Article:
Rudbeckias like full sun, but they also will do well in partial shade. This species is a bit more shade tolerant than R. fulgida.  Plant them in well-drained, average soil. Do not overfeed or overwater.  Remove spent flowers to promote rebloom.  Rudbeckias are very easy to divide in the spring.
Breeder: Henry Eilers
Origin: Native Cultivar


  4-5 Feet
  2-3 Feet
Flower Color:
  Yellow Shades
Foliage Color:
  Green shades
Hardiness Zone:
Find Your Zone
Sun or Shade?:
  Full sun (> 6 hrs. direct sun)
  Part shade (4-6 hrs. direct sun)
Wet or dry?:
  Low water needs
  Average water needs
Want to see wings?:
  Attracts butterflies
  Attracts hummingbirds
How fast should it grow?: Medium

From our source at North Creek Nurseries:

Henry Eilers sweet coneflower or sweet black-eyed Susan

Our friend Larry Lowman of Ridgecrest Nursery in Wynne, Arkansas graciously gave us this marvelous plant. It was collected from a railroad prairie remnant* in southern Illinois and named for the man who found it, Henry Eilers, a horticulturist and retired nurseryman. Basal leaves appear in early spring and flowering stalks begin their ascent in June, reaching five to six feet and full flower by August, often staying in bloom into September. 'Henry Eilers' has finely quilled flowers of true yellow, not gold, and is stunning in a mass planting. It has captivated many visitors who have seen it here and motivated them to ask us to grow it. The leaves of Rudbeckia subtomentosa are sweetly scented with a subtle vanilla fragrance. It is lovely with Joe-Pyes and grasses, and it blooms with the Hibiscus hybrids and makes a great companion for them as well. 'Henry Eilers' has undeniable potential as a cut flower with its unique appearance, sturdy straight stems and long vase life.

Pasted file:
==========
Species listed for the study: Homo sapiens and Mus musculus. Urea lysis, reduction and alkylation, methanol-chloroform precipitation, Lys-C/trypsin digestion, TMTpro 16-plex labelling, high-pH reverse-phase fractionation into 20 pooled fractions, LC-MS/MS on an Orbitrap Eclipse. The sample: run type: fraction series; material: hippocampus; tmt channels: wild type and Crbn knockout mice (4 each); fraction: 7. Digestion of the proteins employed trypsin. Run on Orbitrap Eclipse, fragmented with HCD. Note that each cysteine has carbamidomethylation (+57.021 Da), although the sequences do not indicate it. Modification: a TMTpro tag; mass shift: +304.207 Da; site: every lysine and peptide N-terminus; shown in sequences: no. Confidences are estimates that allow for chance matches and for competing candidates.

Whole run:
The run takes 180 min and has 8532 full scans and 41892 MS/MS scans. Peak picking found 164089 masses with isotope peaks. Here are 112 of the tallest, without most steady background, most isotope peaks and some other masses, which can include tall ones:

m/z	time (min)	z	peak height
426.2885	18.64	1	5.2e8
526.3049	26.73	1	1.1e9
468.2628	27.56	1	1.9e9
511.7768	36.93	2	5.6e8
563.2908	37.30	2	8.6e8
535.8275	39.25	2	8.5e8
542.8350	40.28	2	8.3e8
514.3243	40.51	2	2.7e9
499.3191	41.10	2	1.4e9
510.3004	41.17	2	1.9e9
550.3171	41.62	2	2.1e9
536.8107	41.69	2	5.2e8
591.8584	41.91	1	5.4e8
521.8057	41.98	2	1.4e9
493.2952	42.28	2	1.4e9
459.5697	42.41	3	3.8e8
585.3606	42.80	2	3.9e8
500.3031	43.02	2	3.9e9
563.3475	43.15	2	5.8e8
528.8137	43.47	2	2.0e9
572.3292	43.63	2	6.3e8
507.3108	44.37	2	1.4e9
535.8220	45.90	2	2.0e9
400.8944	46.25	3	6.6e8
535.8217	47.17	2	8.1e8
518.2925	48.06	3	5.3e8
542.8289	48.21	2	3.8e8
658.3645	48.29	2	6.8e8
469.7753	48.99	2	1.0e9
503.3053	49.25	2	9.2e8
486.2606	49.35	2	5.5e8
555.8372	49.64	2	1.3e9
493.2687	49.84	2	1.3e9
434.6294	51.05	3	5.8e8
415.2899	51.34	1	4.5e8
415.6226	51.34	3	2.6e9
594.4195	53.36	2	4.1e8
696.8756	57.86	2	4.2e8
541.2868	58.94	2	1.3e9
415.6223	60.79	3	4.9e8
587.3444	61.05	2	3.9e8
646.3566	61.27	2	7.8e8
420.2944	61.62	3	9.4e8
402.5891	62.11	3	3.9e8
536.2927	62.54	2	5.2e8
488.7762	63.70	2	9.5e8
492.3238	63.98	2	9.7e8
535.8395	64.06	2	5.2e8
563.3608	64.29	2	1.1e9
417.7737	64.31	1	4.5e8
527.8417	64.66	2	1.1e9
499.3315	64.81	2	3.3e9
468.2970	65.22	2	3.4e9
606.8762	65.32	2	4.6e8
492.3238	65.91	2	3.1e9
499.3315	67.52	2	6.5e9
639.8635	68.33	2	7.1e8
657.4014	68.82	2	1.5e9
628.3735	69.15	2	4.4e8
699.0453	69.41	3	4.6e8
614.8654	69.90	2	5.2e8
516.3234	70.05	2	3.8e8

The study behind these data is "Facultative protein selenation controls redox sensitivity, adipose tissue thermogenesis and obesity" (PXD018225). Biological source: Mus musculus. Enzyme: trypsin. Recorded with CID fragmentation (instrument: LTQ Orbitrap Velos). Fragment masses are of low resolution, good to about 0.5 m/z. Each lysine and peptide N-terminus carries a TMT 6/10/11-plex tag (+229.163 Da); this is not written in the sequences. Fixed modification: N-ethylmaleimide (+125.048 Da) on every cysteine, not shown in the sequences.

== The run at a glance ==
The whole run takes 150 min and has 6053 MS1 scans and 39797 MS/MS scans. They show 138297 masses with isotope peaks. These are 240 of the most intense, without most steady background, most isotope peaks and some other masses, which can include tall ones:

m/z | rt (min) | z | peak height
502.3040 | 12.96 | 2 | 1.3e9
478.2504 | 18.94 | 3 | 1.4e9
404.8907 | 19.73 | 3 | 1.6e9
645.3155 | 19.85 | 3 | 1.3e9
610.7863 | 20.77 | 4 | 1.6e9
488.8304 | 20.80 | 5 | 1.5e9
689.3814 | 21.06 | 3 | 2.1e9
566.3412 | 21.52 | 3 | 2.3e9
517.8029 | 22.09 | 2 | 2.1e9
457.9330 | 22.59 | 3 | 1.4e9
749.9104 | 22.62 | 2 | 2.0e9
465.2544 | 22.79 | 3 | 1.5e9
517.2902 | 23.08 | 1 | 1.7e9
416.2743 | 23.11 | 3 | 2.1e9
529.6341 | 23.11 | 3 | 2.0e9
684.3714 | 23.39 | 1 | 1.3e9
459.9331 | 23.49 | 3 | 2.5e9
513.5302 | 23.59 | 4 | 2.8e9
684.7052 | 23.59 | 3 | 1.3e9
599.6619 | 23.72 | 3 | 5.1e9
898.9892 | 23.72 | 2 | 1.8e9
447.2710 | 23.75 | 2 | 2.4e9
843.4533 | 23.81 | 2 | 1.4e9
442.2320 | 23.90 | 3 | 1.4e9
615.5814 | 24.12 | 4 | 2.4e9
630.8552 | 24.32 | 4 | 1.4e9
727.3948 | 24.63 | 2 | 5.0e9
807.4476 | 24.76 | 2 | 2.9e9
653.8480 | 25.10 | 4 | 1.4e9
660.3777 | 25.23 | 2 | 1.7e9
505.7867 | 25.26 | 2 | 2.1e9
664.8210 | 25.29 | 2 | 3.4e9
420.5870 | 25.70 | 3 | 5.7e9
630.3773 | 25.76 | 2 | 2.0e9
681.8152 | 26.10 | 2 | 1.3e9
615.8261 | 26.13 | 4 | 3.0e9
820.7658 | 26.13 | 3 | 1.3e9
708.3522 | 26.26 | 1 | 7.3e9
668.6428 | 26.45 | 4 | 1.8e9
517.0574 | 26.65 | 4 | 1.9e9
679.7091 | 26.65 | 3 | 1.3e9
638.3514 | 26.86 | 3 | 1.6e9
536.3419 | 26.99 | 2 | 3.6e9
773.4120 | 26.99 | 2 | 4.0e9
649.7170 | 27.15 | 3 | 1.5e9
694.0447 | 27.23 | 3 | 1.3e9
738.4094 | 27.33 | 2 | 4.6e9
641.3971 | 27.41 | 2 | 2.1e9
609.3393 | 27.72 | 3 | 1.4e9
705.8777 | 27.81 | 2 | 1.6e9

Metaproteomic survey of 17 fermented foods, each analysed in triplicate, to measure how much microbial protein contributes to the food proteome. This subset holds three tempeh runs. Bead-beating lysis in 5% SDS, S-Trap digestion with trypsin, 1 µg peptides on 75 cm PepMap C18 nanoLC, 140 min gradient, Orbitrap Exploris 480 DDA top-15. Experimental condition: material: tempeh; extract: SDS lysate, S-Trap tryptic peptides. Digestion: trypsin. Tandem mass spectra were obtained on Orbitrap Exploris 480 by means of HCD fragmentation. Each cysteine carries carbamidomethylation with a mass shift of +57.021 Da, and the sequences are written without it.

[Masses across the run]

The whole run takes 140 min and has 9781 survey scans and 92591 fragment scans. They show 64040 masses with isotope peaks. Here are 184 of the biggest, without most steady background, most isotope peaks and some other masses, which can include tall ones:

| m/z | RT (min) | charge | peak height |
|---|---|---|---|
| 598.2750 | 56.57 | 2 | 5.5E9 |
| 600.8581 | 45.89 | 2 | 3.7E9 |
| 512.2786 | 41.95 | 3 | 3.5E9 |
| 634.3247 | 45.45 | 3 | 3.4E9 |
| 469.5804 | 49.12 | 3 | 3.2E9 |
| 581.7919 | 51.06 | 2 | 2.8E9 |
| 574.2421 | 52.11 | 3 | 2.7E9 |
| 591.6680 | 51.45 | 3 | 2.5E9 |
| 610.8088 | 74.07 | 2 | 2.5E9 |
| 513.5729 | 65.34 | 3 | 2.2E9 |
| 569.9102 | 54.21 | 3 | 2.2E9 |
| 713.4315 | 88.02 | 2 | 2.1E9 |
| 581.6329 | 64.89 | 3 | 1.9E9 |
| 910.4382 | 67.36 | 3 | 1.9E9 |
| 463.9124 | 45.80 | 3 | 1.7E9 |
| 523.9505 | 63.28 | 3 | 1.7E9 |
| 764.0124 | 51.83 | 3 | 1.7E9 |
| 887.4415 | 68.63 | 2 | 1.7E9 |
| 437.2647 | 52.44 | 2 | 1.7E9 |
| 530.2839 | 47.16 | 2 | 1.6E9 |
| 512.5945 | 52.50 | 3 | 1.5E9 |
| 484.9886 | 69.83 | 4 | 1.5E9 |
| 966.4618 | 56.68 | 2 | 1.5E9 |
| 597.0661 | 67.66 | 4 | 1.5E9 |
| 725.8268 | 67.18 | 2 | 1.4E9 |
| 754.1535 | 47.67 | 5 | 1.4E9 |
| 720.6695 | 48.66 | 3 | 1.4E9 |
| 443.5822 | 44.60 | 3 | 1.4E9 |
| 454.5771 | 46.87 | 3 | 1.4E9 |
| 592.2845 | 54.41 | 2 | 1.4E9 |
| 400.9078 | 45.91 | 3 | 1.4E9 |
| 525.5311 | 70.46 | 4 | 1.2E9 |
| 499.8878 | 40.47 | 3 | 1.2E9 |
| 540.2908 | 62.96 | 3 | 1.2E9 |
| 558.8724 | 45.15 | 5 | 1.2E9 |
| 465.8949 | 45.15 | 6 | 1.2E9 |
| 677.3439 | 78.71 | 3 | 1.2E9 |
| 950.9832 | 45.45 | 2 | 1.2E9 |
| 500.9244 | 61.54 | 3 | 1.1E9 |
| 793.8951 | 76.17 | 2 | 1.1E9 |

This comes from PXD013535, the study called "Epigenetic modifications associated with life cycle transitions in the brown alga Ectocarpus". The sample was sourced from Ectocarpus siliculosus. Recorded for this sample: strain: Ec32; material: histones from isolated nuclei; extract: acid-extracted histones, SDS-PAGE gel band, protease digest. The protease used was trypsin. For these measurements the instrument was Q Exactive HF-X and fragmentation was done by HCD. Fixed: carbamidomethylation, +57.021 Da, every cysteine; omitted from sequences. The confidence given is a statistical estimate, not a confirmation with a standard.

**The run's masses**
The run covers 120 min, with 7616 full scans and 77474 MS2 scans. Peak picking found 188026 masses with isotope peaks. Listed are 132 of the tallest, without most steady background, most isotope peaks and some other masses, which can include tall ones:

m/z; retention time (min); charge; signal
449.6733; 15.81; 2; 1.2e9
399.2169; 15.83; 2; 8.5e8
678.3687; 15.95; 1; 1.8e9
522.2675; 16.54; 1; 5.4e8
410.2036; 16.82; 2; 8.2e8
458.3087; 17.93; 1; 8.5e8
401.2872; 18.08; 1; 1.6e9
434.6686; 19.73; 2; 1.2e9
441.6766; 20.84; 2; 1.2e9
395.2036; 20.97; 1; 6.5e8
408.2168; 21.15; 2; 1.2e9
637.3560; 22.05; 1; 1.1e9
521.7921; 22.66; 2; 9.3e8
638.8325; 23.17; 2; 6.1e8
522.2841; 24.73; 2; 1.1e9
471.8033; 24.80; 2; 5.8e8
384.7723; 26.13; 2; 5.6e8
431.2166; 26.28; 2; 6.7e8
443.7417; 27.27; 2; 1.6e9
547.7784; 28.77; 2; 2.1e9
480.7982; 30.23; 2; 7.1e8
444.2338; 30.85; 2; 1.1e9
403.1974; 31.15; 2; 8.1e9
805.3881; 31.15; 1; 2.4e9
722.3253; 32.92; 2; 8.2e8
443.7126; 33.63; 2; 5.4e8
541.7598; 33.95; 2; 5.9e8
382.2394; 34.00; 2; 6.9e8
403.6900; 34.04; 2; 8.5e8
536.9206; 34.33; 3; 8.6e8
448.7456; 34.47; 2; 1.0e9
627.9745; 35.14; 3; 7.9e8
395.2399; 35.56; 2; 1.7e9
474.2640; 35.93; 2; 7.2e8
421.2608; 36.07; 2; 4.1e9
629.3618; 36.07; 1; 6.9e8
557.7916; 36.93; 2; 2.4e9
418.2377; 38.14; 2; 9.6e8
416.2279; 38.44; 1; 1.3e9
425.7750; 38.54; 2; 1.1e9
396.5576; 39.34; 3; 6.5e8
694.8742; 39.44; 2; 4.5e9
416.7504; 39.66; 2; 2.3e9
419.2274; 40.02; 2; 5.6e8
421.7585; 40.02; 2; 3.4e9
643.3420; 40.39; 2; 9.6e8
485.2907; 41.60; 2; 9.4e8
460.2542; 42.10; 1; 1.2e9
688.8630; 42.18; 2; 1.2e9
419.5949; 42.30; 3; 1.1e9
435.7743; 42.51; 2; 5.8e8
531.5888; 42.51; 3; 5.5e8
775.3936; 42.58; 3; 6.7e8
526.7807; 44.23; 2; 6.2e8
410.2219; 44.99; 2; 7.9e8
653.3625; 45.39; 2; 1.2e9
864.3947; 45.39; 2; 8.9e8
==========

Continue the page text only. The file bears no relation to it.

4-5 Feet


2-3 Feet

Bloom Color


USDA Hardiness Zone 5-7

Interesting Notes

* Prairie Remnants from Larry Loman
In this region, in many counties, the only remnant of any virgin, unplowed prairie that remains is along railroad tracks. When the railroads were originally built in the 1800's, if they were going over a natural prairie, all they had to do was lay down the wooden crossties, pack in bed fill, and lay the rails....the remaining right-of-way remained essentially undisturbed. In many locales, a road also was constructed parallel to new tracks, so that the few hundred feet of railroad right-of-way trapped between the tracks and the road remained unplowed to this day, and in many areas has reserved a remarkable diversity of prairie species. In most areas, accidental fires happen fairly regularly, which enhances the vigor of the prairie vegetation.
Rudbeckia subtomentosa is native from Michigan to Texas with the highest populations in Illinois, Missouri and Arkansas. For a full map of native range visit the USDA Plants Page
For more information on this plant and its introduction click here.

Growing and Maintenance Tips

Rudbeckia subtomentosa is a vigorous, but very manageable perennial that favors average to moist soils and full sun to part shade. It is quite tolerant of heat and humidity, but will not withstand long periods of drought.

Characteristics & Attributes

Native to US
Dry Sun
Cut Flower
Wildflower Garden
Moist Sun
Native to Northeast
Mass Planting
Drought Tolerant
Morning Sun / Afternoon Shade
Part Sun
Growth Rate
Nature Attraction
Season of Interest (Flowering)
Late Summer
Soil Moisture Needs